Rigging Reflections

Over the last 2 weeks I have been working on Abigail’s rig, and subsequent skin. Rigging a character with a dress was not something I had done before, and took a bit of consideration to come up with a solution that would be friendly to animate with. I believe I have now achieved that goal. I have tested the model with a few poses that Abigail will need for her combat, and have found the deformations to be suitable. The true test will come in the next few weeks as I begin to block out the animation passes.

The process of deciding on rigging solutions took a few weeks. It was something I was considering thought the concepting and modeling phases. I was somewhat apprehensive about building the dress, a more complex feature, in to our character, however I believe when in game it will give our character a point of difference. Something that should, if done well, attract our industry professional target market.

I have done some rigging in the past, mostly standard rigs, with FK arms and IK legs. Nothing too out there, or too subpar, for someone of my experience. However when it comes to animating I want more than just a standard rig. Features I desire such as FK/IK arm switching or saving out poses were out of scope, were I to be building the rig myself.

To save time, and get the features, I wanted I looked to use an automated rigging solution. Rigging can be a time consuming task that is often automated in smaller, or tight turnaround, projects(Autodesk 2013). There are a few standard rigging tools to choose between. Initially I narrowed my options to CAT(Autodesk 2014), Mixamo (n.d) and Super Simple Rig (Super Rune, n.d). I wanted to explore these options, as I had used CAT in the past, and wanted to research some of the competing tools. Fairly quickly I rejected Mixamo due to its integrated skinning, and lack of extra features, I wanted control over the skin weights as I knew that would be integral to the successful deformations of Abigail’s Dress and puffy shoulders.

I then explored Super Simple rig, created by Super Rune (n.d). I was interested in this rigging solution as it was recommended by Steve, our animation lecturer, because of its animator friendly interface. I am also using this rig in my studio 3 project, and had found it easy to work with for short film animation. It has the features I wanted in the rig, FK / IK switching, options for extra custom bone chains, and also the option for twist deformation bones (although that is not really needed for this project because abigail is too low poly to take advantage of them). It looked promising, however getting the rig to work in Unity was a time sink I could not afford. Super Rune explains in a CG society forum post (2013) that his rig was designed with film animation in mind and is not intended for exportation to game engines. I spent a weekend testing it and would use it in the future for film, however for games I believe CAT is the best option.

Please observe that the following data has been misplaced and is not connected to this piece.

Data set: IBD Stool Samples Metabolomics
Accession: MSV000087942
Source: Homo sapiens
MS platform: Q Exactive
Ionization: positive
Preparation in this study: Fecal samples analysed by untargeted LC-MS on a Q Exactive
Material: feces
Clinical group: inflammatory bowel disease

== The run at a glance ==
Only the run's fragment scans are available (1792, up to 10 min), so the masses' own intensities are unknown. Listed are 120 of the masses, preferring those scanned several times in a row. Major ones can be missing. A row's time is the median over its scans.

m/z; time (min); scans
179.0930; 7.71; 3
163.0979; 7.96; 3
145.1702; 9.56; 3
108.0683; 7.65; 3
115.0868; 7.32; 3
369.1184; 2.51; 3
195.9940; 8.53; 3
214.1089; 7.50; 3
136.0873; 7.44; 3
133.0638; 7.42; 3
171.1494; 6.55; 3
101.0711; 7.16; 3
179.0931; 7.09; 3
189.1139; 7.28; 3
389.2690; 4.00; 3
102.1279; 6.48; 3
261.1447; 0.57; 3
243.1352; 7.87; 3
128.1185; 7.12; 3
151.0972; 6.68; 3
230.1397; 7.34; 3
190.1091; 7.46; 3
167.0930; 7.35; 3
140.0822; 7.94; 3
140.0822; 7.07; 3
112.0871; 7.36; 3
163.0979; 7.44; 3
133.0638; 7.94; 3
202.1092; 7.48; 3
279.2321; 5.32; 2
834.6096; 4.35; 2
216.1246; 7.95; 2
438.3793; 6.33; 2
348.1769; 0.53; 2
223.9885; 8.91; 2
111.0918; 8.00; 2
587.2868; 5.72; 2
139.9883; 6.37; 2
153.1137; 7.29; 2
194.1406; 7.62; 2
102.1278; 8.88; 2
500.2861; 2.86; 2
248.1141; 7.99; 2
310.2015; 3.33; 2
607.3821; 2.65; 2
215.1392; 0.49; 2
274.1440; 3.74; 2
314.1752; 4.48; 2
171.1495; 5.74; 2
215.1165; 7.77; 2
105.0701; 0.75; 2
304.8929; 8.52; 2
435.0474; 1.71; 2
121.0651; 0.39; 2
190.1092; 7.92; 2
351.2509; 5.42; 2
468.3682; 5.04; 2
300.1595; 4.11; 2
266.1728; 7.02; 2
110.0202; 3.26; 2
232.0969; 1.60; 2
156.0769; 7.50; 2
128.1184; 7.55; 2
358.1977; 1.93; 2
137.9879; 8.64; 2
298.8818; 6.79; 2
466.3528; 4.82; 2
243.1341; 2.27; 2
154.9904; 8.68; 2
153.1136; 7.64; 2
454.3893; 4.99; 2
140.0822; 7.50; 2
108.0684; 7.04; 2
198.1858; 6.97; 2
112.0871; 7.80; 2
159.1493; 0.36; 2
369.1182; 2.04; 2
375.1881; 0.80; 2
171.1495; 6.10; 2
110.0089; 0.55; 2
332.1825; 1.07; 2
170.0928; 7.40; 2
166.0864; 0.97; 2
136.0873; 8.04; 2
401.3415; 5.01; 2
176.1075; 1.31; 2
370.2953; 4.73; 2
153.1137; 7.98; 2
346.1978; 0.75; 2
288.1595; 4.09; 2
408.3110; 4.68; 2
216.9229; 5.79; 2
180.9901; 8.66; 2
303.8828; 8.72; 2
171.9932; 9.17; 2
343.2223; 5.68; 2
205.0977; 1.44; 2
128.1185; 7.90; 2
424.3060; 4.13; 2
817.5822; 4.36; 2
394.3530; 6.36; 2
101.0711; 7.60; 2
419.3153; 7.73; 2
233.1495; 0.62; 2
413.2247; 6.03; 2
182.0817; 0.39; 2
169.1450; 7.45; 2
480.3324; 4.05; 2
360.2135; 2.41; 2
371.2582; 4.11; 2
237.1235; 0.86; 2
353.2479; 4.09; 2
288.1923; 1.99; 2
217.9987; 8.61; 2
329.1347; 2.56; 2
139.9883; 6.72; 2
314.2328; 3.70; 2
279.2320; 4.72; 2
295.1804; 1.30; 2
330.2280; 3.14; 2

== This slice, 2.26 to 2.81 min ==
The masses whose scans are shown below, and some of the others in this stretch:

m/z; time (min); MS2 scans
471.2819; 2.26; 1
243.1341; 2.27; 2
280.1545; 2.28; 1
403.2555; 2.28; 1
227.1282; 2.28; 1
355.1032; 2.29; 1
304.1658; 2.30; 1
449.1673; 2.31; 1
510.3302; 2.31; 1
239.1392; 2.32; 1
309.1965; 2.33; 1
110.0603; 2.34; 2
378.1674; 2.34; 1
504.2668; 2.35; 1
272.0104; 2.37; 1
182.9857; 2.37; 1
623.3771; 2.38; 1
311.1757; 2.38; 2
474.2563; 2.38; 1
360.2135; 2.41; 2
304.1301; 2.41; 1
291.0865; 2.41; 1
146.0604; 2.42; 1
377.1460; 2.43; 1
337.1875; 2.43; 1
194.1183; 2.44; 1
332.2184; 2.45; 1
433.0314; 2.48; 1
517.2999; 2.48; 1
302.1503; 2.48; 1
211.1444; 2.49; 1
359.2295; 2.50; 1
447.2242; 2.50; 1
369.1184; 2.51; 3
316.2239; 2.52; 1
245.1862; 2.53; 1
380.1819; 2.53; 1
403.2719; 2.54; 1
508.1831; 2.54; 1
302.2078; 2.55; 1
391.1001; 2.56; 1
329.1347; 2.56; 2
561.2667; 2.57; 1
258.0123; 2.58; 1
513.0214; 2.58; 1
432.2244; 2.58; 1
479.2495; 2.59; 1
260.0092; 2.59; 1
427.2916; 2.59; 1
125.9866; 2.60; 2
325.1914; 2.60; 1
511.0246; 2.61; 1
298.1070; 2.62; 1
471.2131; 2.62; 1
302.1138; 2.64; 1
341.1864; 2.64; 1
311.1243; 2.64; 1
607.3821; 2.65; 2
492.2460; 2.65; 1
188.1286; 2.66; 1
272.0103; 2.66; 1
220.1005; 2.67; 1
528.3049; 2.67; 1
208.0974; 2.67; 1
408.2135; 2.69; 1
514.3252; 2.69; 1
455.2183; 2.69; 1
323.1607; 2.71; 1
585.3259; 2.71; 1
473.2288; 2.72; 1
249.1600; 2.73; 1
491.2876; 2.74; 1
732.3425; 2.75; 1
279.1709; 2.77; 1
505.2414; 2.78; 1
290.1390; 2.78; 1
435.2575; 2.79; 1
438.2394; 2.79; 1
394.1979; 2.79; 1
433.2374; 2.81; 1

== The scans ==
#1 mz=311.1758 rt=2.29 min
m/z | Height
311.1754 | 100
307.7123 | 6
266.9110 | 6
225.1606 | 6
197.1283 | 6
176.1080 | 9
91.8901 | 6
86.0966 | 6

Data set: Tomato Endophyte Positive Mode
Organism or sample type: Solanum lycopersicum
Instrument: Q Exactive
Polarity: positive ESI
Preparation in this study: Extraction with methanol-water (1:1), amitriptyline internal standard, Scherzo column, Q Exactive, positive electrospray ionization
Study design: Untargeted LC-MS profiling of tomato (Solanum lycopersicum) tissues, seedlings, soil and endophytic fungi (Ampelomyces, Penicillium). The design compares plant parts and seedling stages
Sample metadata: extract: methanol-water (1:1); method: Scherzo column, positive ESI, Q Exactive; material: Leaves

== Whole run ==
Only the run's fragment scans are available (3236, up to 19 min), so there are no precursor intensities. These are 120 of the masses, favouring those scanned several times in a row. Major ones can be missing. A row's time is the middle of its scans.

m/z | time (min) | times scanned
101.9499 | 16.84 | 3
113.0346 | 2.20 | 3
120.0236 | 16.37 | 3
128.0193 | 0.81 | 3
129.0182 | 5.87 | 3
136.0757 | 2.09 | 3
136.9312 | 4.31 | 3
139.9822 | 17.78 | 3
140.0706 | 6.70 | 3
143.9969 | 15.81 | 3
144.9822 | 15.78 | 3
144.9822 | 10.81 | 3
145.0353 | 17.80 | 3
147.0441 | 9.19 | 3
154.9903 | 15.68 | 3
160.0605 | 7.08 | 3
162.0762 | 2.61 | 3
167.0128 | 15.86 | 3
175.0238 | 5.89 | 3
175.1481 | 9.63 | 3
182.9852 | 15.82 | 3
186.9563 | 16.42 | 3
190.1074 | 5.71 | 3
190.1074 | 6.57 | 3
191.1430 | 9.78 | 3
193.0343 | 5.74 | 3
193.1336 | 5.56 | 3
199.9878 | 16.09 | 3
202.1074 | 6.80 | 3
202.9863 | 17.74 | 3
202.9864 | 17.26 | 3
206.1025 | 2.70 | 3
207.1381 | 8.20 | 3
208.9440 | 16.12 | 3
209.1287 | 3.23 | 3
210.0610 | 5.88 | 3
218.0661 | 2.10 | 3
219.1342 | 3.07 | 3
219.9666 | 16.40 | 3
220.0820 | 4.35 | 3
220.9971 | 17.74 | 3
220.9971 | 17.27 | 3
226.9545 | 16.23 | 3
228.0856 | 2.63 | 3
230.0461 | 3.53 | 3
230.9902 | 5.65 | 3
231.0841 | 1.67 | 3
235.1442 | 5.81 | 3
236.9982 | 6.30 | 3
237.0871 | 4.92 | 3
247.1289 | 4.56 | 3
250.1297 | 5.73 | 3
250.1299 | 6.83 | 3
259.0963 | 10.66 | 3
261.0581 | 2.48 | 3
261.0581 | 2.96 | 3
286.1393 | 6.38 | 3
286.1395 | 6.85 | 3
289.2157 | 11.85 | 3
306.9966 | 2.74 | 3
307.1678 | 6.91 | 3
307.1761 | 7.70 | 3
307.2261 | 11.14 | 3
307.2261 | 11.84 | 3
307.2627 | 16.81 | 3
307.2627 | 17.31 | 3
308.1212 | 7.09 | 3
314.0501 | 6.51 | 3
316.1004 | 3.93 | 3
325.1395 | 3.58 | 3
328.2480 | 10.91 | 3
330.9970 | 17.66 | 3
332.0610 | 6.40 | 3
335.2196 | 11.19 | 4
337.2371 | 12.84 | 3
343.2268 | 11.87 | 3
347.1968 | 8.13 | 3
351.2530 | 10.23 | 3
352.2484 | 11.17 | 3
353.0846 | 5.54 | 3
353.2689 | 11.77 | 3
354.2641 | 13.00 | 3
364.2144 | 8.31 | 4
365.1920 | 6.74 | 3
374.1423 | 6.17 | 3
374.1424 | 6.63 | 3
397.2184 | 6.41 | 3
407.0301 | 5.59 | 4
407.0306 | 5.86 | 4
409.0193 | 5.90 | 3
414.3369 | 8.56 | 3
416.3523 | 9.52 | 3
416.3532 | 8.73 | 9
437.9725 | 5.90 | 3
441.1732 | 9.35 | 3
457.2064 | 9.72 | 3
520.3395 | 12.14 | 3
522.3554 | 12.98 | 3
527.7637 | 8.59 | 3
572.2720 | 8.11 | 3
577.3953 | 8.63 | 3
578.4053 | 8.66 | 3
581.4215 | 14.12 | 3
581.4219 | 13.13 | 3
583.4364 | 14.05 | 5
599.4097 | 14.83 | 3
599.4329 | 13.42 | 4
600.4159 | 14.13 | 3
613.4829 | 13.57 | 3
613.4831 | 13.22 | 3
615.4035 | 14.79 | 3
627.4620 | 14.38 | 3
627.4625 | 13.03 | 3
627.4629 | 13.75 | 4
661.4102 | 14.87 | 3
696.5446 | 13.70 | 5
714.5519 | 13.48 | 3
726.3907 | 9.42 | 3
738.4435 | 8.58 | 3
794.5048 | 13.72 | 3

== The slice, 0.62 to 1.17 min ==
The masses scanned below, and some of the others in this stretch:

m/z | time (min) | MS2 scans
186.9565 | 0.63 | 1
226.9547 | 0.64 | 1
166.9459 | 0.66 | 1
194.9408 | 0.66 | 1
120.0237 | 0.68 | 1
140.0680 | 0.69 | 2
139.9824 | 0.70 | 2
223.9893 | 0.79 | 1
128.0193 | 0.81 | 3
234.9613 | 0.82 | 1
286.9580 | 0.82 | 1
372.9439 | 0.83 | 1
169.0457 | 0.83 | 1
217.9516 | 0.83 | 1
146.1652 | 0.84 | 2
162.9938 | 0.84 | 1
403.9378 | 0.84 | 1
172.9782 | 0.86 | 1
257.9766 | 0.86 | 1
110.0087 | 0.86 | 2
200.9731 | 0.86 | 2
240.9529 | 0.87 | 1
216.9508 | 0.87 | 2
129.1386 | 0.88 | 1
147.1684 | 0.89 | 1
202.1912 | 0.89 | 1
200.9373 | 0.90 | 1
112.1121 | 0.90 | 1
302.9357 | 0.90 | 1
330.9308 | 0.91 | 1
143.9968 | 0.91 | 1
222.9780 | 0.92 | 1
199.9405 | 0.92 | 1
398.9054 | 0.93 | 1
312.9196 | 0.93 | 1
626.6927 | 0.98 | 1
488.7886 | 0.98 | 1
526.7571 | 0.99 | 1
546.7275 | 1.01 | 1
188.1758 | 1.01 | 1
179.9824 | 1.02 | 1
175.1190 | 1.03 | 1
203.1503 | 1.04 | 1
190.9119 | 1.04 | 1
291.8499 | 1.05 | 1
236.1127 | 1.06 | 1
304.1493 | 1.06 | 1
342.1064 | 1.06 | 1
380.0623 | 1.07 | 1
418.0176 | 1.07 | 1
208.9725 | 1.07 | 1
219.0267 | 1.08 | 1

I had used CAT before in my studio 2 games project. I know CAT is compatible with game engines, and again it has all the features I was looking for in a rig. It’s UI is a little more cumbersome than others, however since I have used it in the past It should not slow me down. The other advantage is that since CAT is used more widely there is more support if I run into problems.

Thanks to Ben, who recommended Rick Vicens (n.d) tutorial on advanced cat rigging, I learnt a few extra tricks in setting up my rig, such as using zeroed attributes. Creating the rig for the most part was simple, the biggest challenge again was the dress. When building the rig I could have made some extra bones, parented to follow the leg, however that would mean double keying at animation time, because the dress fell below the knee I would need to adjust those poses manually. I decided to weight the dress to the leg bones and to use morph targets to create variation in the way the dress sways. I know using morph targets is more resource expensive than pure bone animation. After discussing this with Lukas and Soren we should still be within acceptable resource use, since there is only one Abigail on screen.

Once the rig was created, skinning was the next challenge. Again the dress posed difficulties, in my attempt to create an efficient low poly character I had not built enough topology in to the dress, to smoothly stretch over the legs without clipping. This issue was not unforeseen as I was unsure of how low poly I could get away with. To resolve this I needed to add a few more loops around the body. This meant I could adjust some of the UV’s to sit a little flatter. Building the rig and skinning before texturing allowed us to test the model before we had spent too much time on the texture, a pipeline I feel I will employ in the future.